- Pornography: The world we live in today makes access to pornography as easy as, well, using google. That’s a scary thought, but it’s something that simply needs to be battled within our hearts and souls, through filling our time with other matters that are more beneficial to us. What I have recommended to others in the past (that has worked for them, alhamdulillah), is to avoid using computers for any more reason than is necessary for work or school. Turn your phone or tablets, or any of that stuff off once you come home from school/work. Head to bed early. Wake up early. Take up working out, martial arts classes, a women’s only gym class or sessions, etc. Start going to those halaqas at sister’s groups or at the masjid. Find a new hobby (one that doesn’t involve too much interaction with men). Set goals and work towards them every day, and track your progress. Buy/Make a calendar, and for every day you indulge in pornography or masturbate or anything like that, put a black or red mark on the calendar date you do any of those things on. Don’t put any other labels on it, to maintain your privacy. Just a simple calendar with marks on it. If anyone asks, say that you’re just working on a habit you’re trying to form (which is to live without pornography – but don’t tell them this detail). Try to reduce the markings as much as possible until you’re left with a clean calendar for at least 3 weeks straight (studies have shown that it takes 21 days to make or break a habit). Only look at the calendar if you indulge, otherwise, leave it aside in a private place. This builds on “out of sight, out of mind”. Reminding yourself of it often will make it difficult to fully move forward. Take your time with this, don’t give up no matter how difficult it becomes, hold yourself accountable for your actions, but don’t let that depress you. Instead, let it motivate you to fight to remove this addiction from your heart and life.
- Partying with boys: Alhamdulillah, this is one of those things that’s easier to work on. From my own experiences, I spent most of my life surrounded by women. Most of my relatives are women, and my home includes my dad and I along with my grandmother, mother, and three sisters. So, I found more comfort and belonging amongst women. That meant that growing up, a lot of my friends would be women, I would rarely interact with guys to the extent of having them be my close friends, etc. Then, as I began learning more about Islam, and began applying what I learned to my life, I reduced my interaction with women significantly, striving to maintain it within the bounds of the teachings of Islam, alhamdulillah. The reason I bring up my own story is because the advice I gave you about making the Deen a bigger part of your life through Salah, Dua, reading Quran, and surrounding yourself around fellow sisters that inspire you towards becoming a better Muslim, is a reflection of the same things I did to overcome this matter. It took it’s time, but alhamdulillah, it worked. Fill your time with other things that are beneficial for you in this life and the Next, limit your interaction with guys (that aren’t your mahram) to only what is necessary to conduct business (i.e. school projects, work, etc.), and whenever you’re invited or have the urge to go out and party, pray 2 rakah of voluntary salah, or make dua, and ask yourself, “Is this something Allah would be pleased with? If I die, would I be able to face Allah about this?” If you’re answer is yes, then move forward. If it isn’t, then leave the matter for the sake of Allah, and trust Him to reward you and to replace what you left with something that’s better for you in this life and the Next. We live in a time where peer pressure is immensely strong in matters like these, where people take the matter of interaction with opposite gender too lightly. It’s a matter that should be taken more seriously, and should be recognized as a source of temptation towards other things, like the things you mentioned you struggle with. Run everything you do through the filter of Islam, and if you find that there’s even the slightest doubt of what you’re considering to be something that Allah and His Messenger (SAW) would be pleased with, leave it. It’ll be hard at first, but it will pay off.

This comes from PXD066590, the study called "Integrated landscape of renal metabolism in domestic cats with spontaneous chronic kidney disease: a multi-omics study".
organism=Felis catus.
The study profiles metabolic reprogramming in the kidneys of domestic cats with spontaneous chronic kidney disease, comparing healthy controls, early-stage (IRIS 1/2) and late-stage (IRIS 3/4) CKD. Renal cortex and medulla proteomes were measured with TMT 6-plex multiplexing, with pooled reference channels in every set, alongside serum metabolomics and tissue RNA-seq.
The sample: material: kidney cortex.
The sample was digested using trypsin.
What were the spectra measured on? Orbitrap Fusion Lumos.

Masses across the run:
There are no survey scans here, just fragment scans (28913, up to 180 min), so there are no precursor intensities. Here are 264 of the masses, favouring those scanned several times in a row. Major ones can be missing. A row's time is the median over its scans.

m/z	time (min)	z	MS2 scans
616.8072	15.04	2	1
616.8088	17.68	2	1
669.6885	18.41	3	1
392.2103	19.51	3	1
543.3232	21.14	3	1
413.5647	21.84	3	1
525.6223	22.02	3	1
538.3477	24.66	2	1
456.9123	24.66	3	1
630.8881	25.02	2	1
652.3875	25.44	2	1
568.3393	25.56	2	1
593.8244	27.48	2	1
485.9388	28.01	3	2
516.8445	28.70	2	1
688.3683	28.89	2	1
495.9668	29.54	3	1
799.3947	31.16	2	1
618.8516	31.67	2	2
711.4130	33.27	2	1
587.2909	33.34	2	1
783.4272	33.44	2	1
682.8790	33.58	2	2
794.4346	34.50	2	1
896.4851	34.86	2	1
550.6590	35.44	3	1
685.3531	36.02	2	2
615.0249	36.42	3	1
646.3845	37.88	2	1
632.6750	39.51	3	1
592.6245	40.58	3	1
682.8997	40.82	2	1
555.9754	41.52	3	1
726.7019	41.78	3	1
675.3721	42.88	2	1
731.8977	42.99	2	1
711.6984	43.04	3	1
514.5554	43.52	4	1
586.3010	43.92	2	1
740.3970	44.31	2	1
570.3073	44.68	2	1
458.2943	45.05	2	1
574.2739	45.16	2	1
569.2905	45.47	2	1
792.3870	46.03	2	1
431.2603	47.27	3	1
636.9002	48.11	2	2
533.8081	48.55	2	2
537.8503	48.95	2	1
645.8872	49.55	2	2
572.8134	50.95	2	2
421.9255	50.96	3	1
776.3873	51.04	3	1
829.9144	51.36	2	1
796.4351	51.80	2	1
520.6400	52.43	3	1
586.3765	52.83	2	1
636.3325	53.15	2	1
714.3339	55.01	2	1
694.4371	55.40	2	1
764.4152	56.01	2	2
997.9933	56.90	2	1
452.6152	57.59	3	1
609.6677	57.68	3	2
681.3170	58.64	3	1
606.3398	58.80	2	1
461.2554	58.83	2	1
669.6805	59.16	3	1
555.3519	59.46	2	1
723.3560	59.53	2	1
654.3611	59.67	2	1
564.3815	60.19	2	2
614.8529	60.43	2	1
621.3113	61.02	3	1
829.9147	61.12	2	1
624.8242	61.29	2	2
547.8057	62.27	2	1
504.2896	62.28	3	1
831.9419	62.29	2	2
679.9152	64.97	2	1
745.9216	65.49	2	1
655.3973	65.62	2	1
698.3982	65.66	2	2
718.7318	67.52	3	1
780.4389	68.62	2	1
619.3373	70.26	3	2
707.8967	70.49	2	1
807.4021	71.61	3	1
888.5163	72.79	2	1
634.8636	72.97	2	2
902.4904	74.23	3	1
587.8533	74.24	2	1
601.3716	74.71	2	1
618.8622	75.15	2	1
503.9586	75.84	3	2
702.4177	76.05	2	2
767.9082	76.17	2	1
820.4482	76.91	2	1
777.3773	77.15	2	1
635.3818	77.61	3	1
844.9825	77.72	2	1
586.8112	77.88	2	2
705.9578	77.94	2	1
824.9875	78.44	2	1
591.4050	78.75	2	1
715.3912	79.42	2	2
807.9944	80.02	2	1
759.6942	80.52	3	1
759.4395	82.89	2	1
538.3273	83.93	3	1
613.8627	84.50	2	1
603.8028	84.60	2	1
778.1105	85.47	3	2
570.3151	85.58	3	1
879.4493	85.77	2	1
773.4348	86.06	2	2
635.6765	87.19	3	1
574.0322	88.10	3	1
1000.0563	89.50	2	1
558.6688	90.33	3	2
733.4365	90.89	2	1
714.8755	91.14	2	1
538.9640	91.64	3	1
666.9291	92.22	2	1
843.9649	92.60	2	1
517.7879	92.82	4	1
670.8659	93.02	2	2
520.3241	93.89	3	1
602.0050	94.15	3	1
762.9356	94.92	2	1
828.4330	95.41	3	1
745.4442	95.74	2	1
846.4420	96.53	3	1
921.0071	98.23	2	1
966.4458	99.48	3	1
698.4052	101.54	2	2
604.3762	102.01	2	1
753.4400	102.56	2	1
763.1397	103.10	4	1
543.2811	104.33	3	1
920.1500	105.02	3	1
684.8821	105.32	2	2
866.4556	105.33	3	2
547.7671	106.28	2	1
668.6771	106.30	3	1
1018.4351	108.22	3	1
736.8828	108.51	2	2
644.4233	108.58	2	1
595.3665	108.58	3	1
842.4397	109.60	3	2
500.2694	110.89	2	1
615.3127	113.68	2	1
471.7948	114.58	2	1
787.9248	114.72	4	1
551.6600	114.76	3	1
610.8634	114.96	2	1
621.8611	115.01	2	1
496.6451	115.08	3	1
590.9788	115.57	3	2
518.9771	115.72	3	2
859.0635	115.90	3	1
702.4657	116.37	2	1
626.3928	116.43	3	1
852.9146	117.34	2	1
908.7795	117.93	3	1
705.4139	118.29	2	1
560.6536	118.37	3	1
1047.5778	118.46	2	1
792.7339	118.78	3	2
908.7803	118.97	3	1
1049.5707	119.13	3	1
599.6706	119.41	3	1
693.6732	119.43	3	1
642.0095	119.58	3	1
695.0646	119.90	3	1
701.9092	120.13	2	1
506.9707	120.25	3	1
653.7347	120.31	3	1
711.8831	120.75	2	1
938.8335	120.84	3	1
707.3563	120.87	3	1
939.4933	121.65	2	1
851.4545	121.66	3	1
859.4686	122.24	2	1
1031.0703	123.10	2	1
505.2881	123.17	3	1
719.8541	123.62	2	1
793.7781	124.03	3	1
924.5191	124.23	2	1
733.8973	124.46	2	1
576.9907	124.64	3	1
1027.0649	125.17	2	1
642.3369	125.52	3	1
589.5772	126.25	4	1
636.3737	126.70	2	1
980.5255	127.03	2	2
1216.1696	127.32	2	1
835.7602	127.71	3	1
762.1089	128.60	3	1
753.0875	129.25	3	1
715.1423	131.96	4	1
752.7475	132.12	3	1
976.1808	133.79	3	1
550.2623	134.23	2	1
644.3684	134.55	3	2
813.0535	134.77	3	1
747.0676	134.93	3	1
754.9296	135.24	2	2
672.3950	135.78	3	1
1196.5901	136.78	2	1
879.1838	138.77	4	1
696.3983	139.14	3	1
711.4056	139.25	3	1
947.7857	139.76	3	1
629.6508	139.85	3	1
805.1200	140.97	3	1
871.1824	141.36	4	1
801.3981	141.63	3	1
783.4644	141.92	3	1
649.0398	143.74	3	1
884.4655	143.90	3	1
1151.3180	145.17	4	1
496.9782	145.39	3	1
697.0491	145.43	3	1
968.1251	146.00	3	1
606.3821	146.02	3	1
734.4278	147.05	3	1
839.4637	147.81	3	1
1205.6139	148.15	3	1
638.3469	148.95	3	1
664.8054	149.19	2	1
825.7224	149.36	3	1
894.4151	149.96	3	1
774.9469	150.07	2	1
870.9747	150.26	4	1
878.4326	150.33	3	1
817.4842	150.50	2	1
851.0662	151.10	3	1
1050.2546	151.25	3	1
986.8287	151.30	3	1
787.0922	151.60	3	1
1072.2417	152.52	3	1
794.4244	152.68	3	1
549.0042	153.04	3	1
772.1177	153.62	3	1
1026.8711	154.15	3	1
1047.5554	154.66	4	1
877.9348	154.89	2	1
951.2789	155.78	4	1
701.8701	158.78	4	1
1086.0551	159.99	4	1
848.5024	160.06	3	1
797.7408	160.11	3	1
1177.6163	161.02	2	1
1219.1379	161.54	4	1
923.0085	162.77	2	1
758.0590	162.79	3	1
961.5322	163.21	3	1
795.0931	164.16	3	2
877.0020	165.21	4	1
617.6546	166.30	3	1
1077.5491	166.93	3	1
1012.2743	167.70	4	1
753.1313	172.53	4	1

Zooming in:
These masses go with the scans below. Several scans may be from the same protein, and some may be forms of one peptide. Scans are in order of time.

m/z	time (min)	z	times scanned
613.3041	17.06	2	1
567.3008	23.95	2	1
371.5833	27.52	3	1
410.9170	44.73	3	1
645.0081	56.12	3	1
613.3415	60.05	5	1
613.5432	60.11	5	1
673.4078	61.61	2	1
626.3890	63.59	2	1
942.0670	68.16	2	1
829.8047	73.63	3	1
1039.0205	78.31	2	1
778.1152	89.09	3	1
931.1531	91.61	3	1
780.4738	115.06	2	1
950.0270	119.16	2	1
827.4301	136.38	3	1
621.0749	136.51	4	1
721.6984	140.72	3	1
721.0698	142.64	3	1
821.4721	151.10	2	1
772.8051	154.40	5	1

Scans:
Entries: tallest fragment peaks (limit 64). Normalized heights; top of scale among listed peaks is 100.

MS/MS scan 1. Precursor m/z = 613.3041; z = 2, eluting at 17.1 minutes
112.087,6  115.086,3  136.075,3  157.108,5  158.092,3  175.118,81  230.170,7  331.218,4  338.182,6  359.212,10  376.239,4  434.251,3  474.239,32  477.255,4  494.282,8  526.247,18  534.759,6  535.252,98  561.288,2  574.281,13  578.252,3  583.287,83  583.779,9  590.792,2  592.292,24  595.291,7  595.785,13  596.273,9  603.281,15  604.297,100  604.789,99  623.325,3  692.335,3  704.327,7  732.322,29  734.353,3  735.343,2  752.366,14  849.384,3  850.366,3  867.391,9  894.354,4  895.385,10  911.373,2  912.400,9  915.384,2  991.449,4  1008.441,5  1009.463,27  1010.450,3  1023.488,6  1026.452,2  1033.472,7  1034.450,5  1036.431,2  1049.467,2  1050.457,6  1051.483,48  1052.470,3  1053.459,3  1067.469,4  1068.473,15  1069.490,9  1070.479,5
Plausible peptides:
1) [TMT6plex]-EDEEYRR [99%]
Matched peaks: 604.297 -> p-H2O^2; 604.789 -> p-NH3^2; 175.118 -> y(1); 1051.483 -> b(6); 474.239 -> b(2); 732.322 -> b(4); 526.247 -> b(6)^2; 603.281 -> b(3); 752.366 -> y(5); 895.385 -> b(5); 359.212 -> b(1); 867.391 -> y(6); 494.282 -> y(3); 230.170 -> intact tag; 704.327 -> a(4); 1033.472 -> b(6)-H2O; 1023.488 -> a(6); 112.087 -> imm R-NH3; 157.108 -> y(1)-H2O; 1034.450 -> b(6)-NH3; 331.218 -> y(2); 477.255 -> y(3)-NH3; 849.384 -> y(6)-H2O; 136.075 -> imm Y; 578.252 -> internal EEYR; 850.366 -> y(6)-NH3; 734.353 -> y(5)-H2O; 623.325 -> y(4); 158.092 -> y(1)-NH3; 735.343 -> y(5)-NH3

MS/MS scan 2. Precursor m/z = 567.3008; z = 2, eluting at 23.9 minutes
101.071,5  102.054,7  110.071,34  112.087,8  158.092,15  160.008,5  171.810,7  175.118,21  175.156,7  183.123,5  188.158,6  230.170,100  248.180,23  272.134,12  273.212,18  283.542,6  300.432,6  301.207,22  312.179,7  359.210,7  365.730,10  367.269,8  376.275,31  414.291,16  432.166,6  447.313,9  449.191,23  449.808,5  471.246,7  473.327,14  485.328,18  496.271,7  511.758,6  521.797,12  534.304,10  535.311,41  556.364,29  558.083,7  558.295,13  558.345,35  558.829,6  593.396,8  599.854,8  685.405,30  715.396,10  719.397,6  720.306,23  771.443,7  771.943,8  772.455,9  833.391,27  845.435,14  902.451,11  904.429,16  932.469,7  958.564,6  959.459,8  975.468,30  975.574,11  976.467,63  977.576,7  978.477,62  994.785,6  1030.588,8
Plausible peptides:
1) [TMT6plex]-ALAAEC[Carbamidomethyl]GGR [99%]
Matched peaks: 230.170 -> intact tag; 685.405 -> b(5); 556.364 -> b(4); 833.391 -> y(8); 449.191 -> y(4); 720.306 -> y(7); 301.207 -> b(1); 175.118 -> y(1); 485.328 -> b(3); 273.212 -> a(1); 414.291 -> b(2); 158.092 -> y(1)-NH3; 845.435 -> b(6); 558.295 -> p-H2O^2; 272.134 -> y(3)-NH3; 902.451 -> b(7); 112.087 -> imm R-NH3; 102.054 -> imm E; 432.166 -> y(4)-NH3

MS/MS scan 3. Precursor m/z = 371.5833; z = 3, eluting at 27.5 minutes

Everything I’ve mentioned in response to your question comes with the understanding that you will have to work hard to overcome these struggles, and that the journey will not be easy. But, as they say, “Nothing worth having comes easy,” you know that your reward in this life and the Next will be worth the efforts. I pray that Allah grants you ease and success as you take on this inner battle, and that He rewards you immensely throughout this life and the Hereafter, so that your Imaan and love for Allah will continue to increase exponentially throughout your life, insha Allah. Ameen. If you have any more questions, you’re more than welcome to email me to book an appointment to discuss things further, insha Allah, either over video counseling or chat counseling. My email address is firstname.lastname@example.org. Take care!
– Nadir Keval (www.nadirkeval.com)